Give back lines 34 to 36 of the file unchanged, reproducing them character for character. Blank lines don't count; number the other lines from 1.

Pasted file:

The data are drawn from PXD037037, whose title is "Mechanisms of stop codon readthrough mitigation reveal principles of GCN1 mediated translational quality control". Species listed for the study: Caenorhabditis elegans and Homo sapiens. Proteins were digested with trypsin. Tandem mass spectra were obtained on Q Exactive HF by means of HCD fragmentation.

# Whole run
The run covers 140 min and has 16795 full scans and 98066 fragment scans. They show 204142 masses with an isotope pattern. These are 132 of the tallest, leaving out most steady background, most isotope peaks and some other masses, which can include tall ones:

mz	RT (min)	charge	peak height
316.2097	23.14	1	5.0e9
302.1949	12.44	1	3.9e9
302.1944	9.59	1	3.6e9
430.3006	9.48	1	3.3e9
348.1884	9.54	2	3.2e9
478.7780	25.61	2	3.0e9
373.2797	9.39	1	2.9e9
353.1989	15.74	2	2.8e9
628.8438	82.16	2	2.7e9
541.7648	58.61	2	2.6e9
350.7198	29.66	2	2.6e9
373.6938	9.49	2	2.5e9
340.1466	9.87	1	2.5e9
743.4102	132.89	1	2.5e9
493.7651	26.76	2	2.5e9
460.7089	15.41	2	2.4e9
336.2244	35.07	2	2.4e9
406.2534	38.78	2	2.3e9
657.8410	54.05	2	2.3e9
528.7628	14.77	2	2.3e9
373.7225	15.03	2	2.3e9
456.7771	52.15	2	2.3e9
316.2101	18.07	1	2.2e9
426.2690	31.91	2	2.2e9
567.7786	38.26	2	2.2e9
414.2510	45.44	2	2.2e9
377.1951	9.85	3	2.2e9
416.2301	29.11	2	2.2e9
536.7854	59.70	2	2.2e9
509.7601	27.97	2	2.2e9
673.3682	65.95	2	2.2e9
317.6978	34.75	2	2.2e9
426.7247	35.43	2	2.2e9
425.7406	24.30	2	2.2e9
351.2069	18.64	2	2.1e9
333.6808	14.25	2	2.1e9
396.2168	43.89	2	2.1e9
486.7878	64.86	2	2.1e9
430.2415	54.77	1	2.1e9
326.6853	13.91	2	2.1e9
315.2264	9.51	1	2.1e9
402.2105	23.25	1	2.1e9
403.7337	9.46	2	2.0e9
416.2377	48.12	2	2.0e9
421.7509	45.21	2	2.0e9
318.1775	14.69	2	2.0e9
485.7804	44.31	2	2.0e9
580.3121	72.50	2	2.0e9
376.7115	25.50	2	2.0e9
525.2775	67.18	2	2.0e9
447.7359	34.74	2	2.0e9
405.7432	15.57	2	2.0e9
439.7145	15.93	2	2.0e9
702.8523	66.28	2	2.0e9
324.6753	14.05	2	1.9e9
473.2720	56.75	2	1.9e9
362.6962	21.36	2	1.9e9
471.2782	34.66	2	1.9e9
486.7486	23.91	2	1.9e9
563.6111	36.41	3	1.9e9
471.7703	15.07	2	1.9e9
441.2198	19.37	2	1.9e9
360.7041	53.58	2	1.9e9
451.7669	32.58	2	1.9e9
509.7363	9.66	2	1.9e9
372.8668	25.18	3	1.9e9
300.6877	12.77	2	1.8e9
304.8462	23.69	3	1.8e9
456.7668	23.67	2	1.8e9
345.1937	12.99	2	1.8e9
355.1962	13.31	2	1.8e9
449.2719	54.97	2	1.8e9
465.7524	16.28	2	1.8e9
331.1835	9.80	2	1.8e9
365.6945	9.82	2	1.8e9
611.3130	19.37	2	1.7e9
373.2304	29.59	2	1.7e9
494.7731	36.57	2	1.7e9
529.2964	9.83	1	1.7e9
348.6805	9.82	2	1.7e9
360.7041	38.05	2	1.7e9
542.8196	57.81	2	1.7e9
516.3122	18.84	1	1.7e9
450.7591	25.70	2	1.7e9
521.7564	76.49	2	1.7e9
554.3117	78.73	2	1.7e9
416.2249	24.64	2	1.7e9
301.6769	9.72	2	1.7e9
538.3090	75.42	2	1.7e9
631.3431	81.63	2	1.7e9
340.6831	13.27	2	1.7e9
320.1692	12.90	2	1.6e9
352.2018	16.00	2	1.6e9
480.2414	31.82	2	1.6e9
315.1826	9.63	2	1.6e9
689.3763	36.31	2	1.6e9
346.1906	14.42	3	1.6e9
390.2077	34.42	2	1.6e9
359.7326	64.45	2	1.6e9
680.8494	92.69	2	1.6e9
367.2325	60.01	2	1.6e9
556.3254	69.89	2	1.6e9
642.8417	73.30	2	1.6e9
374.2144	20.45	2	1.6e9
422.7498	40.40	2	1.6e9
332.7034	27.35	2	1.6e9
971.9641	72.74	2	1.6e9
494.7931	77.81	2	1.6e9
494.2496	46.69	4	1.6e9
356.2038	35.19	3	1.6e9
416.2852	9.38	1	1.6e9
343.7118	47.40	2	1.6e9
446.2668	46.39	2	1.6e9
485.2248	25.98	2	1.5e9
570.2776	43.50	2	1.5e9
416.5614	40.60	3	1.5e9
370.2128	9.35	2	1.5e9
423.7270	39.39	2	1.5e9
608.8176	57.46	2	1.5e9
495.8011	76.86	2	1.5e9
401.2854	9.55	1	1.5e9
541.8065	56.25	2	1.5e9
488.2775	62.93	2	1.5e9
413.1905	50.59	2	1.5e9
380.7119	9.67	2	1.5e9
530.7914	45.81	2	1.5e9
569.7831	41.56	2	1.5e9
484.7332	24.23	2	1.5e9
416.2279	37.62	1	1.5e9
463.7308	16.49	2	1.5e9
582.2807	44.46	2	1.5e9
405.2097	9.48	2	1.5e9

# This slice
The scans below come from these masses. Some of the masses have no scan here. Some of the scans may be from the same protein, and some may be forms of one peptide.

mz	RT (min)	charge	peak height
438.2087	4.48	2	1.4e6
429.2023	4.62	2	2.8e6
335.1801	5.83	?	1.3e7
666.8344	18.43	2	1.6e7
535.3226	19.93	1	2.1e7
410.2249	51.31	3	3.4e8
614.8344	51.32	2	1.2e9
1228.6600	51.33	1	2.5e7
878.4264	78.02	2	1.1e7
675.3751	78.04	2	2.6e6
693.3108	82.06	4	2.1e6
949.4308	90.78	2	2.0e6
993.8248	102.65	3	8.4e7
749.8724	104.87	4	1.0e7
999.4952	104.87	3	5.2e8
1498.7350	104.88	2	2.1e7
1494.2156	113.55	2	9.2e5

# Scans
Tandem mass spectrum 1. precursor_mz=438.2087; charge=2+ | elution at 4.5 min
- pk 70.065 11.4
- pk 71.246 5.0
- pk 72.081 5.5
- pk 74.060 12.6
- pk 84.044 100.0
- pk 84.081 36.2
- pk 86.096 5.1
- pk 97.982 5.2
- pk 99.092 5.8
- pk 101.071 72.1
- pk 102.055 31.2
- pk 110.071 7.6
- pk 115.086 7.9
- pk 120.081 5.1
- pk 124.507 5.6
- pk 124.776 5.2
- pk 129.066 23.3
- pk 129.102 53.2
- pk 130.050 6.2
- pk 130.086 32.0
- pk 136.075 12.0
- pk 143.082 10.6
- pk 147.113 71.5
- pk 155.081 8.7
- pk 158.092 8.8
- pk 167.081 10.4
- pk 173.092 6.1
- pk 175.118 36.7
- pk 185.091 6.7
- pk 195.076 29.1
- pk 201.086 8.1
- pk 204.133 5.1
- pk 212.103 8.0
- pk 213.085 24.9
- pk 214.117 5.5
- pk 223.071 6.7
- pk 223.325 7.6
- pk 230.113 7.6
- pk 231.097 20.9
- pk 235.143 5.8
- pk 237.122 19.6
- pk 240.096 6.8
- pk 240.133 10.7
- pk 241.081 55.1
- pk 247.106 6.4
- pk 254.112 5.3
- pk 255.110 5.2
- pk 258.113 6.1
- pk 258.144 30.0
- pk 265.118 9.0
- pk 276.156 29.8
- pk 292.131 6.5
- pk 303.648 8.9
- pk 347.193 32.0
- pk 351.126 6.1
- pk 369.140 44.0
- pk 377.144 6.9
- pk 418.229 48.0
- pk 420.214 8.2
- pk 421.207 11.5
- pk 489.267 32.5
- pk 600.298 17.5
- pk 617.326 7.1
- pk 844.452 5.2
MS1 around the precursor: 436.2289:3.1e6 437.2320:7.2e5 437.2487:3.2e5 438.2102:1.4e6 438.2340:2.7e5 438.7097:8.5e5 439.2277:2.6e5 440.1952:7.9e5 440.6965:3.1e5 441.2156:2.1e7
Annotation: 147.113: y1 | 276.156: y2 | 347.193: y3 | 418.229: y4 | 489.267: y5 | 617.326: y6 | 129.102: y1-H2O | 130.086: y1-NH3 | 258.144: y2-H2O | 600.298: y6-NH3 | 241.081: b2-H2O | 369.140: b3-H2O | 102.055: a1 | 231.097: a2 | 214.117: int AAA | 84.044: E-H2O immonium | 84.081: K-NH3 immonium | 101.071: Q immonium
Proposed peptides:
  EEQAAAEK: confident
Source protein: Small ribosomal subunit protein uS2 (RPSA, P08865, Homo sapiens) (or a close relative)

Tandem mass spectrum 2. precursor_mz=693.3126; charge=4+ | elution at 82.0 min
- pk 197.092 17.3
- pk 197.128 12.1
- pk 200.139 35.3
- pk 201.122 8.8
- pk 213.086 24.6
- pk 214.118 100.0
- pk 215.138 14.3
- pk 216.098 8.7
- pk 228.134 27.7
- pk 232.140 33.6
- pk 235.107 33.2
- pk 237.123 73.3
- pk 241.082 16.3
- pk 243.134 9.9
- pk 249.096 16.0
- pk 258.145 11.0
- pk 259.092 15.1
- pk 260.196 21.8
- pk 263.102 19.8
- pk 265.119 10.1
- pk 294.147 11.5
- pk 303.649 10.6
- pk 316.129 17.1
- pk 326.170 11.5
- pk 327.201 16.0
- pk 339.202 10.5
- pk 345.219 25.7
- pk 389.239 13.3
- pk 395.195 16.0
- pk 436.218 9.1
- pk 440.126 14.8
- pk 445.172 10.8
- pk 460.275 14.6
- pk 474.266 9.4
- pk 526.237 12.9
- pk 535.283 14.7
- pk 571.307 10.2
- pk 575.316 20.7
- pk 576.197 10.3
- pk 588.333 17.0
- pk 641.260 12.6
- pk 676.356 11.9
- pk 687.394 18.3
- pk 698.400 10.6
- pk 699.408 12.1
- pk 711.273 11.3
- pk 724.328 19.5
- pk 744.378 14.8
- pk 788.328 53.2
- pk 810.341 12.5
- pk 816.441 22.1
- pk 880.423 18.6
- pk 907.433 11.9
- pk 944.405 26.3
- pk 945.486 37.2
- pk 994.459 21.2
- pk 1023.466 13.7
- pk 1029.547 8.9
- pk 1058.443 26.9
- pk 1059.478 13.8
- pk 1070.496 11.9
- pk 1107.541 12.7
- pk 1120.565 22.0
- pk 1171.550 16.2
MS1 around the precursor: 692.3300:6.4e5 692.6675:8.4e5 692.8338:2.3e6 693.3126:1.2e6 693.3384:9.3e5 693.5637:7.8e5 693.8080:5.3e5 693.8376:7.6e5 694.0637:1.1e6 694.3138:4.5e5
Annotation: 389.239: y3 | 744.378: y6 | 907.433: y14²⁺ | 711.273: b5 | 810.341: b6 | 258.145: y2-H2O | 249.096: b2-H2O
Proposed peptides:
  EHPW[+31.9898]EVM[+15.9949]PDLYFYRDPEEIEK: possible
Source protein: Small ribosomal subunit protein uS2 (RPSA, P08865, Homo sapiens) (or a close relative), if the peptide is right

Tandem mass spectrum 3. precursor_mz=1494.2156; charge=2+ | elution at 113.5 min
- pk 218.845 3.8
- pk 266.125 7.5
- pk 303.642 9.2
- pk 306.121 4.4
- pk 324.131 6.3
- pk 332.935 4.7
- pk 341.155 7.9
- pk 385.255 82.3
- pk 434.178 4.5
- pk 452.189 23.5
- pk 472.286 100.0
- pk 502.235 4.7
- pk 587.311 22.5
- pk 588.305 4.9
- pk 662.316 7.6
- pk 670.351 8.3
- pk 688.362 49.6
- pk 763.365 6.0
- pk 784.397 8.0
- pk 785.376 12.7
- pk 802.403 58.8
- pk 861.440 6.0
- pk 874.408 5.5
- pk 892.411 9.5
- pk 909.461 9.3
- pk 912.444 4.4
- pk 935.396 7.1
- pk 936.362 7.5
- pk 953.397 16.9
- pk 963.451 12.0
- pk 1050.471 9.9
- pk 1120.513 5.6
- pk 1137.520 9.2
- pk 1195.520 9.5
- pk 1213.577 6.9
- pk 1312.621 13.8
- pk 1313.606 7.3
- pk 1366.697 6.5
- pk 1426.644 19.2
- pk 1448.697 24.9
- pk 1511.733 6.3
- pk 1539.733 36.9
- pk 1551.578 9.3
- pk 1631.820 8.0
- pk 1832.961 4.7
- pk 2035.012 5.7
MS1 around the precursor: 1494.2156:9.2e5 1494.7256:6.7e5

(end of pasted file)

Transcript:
509.7601	27.97	2	2.2e9
673.3682	65.95	2	2.2e9
317.6978	34.75	2	2.2e9